Montgomery County officials have settled a civil rights violation claim with the family of a Gaithersburg man who died after county police officers shot him with a Taser during a 2013 arrest.
The county paid the family $1.75 million but admitted no liability, the county’s chief of litigation, Patricia Via, said Thursday. The amount was approved by the finance director and covered by the county’s self-insurance program. It does not require approval by the County Council, she said.
The settlement was reached in June.
The family alleged in a recent letter written to county officials that officers violated Anthony Howard Sr.’s civil rights during the April 19, 2013, arrest.
“The County recently settled a claim filed by the estate of Anthony Howard Sr. and Anthony Howard Jr. involving [the elder] Mr. Howard’s interaction with police,” Via said in an email. “The settlement was made without any admission of liability on the part of the county and the officers.”
Baltimore attorney Hassan Murphy, who represented the Howards, said “Anthony Howard's death was tragic and unnecessary.” But, he added, county officials “stepped up to the plate and provided us with information and engaged with the family in a collaborative process that resulted in a settlement agreement.”
Howard’s case, including a video of his arrest, was featured in a six-month Baltimore Sun investigation last year into every Taser use recorded by police departments in Maryland over three years. The data analysis revealed that officers frequently failed to follow best practices identified by the U.S. Department of Justice and Taser International.
The Sun found that Montgomery County recorded four deaths of people shocked with Tasers by county officers since 2009, the most in the state. The finding prompted County Executive Isiah Leggett and the County Council to review Taser use by police.
An independent review determined that police in the county were not overusing the electronic weapon and that the department’s policies should be a model for police agencies elsewhere. It found that use of the devices in 2014 and 2015 declined significantly from 2013, when Howard faced off with officers.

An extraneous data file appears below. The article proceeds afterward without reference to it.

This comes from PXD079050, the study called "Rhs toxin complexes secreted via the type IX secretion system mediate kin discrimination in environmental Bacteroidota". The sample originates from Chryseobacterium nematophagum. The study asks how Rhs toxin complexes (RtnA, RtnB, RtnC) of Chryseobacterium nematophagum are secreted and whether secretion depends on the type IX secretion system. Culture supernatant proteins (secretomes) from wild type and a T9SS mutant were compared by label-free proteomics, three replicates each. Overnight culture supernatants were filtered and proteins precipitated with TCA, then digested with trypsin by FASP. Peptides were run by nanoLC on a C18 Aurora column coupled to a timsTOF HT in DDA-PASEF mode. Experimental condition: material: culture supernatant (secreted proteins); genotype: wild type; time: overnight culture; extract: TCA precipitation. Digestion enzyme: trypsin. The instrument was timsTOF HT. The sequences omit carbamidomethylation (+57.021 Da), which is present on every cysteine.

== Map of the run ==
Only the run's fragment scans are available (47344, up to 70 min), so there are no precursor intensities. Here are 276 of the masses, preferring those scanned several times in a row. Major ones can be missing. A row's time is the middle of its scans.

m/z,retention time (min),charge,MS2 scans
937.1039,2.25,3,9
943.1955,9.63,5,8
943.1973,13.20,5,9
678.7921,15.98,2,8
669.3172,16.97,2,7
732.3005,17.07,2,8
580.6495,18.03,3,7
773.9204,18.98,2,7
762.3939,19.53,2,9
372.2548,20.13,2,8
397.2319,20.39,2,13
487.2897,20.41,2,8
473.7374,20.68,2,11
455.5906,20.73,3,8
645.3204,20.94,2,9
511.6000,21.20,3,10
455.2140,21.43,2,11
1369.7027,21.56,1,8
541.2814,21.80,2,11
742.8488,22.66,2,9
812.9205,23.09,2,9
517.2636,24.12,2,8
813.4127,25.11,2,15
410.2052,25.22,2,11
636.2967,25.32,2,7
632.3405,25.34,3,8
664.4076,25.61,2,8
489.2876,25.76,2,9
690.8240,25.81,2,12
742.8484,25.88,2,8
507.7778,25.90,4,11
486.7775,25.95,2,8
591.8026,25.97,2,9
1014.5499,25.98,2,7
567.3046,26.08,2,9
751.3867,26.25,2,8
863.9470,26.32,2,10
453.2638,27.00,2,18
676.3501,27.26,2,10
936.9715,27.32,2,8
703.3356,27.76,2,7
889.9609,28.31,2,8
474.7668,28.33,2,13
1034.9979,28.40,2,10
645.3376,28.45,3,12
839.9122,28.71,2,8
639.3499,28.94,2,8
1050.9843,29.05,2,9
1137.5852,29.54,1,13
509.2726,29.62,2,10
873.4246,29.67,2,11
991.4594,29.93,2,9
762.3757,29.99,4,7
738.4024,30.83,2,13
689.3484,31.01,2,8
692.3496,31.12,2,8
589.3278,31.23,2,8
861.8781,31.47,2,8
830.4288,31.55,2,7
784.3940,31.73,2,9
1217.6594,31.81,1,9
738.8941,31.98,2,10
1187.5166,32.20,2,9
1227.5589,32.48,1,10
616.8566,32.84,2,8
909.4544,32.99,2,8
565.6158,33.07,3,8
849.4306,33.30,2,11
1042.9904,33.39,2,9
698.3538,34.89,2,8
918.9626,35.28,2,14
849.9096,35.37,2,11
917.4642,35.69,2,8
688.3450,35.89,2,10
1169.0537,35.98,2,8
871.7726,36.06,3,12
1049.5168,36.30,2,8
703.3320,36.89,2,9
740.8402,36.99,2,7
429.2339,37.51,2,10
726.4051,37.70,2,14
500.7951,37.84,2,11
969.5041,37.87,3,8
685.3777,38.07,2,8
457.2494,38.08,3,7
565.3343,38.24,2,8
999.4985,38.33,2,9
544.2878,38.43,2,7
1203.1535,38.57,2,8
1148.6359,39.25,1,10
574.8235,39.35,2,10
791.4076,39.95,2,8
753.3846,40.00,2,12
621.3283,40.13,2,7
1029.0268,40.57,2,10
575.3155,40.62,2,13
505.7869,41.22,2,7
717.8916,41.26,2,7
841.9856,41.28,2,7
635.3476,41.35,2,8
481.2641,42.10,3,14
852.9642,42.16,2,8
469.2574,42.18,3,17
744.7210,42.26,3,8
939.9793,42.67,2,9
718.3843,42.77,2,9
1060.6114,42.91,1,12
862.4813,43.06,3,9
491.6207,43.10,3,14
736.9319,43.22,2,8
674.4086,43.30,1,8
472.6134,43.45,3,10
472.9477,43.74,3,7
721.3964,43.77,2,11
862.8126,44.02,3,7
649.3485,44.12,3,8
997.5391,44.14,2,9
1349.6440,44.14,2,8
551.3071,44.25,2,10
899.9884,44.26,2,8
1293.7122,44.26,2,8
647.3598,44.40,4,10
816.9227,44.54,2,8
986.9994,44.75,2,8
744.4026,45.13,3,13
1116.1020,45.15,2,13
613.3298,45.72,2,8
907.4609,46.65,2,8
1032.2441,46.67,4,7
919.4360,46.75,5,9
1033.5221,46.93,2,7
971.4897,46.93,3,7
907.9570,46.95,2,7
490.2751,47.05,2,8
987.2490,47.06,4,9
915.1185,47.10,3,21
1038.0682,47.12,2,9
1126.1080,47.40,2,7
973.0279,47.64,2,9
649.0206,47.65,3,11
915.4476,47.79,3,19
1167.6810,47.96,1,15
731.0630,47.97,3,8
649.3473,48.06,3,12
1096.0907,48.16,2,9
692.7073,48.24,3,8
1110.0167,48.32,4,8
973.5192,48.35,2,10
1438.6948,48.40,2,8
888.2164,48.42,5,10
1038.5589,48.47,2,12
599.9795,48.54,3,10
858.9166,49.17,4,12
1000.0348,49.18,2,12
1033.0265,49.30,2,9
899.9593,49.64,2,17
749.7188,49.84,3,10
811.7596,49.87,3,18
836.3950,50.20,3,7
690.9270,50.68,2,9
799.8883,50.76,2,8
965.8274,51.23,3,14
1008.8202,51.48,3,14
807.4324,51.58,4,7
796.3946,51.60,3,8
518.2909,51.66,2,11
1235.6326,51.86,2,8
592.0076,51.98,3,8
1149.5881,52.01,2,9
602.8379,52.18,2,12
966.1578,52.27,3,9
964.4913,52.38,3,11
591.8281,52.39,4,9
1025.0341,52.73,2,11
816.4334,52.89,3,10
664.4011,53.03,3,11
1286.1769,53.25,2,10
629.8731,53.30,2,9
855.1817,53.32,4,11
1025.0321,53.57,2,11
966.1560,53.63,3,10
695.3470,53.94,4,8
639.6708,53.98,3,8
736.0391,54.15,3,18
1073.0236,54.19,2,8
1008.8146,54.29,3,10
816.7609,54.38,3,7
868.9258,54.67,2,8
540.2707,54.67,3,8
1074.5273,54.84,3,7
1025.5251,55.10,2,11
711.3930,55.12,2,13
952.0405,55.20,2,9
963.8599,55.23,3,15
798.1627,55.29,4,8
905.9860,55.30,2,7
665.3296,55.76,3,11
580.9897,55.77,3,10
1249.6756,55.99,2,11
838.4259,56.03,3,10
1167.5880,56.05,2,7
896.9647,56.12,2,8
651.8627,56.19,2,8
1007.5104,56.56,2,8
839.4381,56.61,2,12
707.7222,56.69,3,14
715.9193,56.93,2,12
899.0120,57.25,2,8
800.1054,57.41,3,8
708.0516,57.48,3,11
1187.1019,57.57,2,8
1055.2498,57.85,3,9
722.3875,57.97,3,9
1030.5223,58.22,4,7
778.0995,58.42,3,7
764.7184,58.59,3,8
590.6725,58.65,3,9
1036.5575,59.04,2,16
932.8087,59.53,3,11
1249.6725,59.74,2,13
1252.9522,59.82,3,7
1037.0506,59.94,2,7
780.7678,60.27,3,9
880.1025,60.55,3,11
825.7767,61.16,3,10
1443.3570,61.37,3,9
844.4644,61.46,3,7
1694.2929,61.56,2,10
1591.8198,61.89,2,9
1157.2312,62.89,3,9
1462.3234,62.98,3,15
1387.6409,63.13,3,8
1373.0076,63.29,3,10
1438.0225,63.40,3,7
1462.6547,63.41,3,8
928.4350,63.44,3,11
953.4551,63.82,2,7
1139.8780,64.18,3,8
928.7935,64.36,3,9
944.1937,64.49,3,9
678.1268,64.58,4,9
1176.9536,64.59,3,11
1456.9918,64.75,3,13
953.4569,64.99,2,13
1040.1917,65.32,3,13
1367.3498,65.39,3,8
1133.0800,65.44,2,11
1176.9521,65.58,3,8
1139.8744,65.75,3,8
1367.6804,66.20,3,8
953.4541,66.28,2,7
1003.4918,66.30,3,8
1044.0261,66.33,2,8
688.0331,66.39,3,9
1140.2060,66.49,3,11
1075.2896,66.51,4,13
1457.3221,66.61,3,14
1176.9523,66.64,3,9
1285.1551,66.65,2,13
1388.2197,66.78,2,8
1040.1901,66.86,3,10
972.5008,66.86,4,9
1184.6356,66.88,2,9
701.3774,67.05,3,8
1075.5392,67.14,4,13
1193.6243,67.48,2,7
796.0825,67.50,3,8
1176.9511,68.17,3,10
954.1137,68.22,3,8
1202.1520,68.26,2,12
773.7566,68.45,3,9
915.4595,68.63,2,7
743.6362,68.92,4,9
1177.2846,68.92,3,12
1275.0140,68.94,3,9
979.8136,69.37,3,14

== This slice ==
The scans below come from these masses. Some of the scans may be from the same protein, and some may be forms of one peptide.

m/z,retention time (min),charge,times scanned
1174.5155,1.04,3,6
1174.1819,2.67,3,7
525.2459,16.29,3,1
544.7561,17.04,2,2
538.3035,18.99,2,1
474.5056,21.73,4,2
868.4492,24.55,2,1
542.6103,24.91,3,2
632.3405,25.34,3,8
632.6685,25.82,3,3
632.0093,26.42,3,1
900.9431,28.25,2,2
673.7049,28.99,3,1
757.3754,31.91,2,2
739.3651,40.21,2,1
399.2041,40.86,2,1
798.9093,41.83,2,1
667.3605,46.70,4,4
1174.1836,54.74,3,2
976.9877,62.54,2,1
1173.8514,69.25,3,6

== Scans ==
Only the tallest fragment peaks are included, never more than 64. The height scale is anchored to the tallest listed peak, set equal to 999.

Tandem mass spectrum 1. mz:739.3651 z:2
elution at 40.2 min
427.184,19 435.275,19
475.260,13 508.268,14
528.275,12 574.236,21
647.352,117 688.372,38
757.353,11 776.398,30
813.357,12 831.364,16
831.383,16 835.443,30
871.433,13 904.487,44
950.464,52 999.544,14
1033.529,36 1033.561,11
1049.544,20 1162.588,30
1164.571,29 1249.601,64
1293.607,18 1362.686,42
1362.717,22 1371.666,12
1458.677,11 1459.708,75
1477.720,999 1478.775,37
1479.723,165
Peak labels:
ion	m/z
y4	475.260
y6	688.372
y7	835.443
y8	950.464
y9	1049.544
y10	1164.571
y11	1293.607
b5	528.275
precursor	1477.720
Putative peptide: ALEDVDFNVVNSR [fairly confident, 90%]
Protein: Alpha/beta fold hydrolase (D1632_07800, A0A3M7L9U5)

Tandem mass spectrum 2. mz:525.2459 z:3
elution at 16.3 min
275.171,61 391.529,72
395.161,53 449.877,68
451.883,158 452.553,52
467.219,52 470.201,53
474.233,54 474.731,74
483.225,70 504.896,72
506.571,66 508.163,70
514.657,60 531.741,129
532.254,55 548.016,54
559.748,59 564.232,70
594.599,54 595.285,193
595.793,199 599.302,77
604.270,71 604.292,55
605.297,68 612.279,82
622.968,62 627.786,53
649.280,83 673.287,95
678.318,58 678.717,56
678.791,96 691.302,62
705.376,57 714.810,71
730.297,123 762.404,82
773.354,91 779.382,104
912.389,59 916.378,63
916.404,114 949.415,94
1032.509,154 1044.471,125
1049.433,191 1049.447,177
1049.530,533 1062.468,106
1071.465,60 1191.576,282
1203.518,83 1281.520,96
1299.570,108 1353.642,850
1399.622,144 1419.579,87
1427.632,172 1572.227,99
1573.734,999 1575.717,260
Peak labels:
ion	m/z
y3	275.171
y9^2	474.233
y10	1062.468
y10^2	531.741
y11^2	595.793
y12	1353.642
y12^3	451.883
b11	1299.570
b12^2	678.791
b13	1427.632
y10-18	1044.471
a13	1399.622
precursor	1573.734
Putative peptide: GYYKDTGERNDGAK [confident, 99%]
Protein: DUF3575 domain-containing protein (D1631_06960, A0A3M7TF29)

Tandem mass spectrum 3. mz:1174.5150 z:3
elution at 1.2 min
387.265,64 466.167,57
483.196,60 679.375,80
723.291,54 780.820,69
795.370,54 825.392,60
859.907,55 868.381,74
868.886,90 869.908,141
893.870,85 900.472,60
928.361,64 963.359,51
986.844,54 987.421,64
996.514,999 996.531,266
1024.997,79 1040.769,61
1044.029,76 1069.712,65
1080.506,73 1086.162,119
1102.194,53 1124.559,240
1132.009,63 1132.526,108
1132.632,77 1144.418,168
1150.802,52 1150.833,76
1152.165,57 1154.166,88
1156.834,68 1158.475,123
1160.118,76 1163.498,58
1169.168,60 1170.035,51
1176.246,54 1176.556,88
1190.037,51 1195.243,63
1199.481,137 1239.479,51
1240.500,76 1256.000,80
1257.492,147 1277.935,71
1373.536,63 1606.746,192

When Montgomery County police encountered Howard in April 2013, the 51-year-old man was behaving erratically. High on cocaine, Howard started the standoff by dancing barefoot on an SUV roof, barking and muttering gibberish in a quiet Gaithersburg cul-de-sac.
Police said in an incident report that Howard had thrown “boulders” and charged at officers. But a 17-minute video taken by a resident and obtained by The Sun showed that when officers approached Howard for the last time, he was standing still, holding a child’s scooter. Officers fired two Tasers, shooting electrified darts connected by long wires into Howard’s body.
After he dropped the scooter and keeled over onto a flower bed, police continued to pump electricity into Howard; he kicked wildly on his back with four officers standing over him. Police fired their Tasers at Howard nine times for a total of 37 seconds, data shows — far above the recommended limit of 15 seconds. He stopped breathing and died shortly afterward.
Anthony Howard’s sister, Robbin, told The Sun that she and her family had been asking questions about his death but had gotten few answers. The family abandoned legal action against Montgomery County years ago after police declined to turn over any videos they had obtained from neighbors who recorded the incident on their mobile devices.
She and her relatives first saw the video of her brother’s arrest when The Baltimore Sun provided her with a copy last year.
She and Anthony Howard Jr. filed a civil rights lawsuit in U.S. District Court of Maryland in October last year. They sought $50 million for each of eight claims, including allegations of excessive force by police.
The lawsuit stated that Howard never attempted to flee, kept a safe distance from the officers and bystanders and “did not pose any legitimate, immediate threat to the physical safety of the police officers or bystanders.”
The legal action was voluntarily dismissed days later when settlement negotiations began.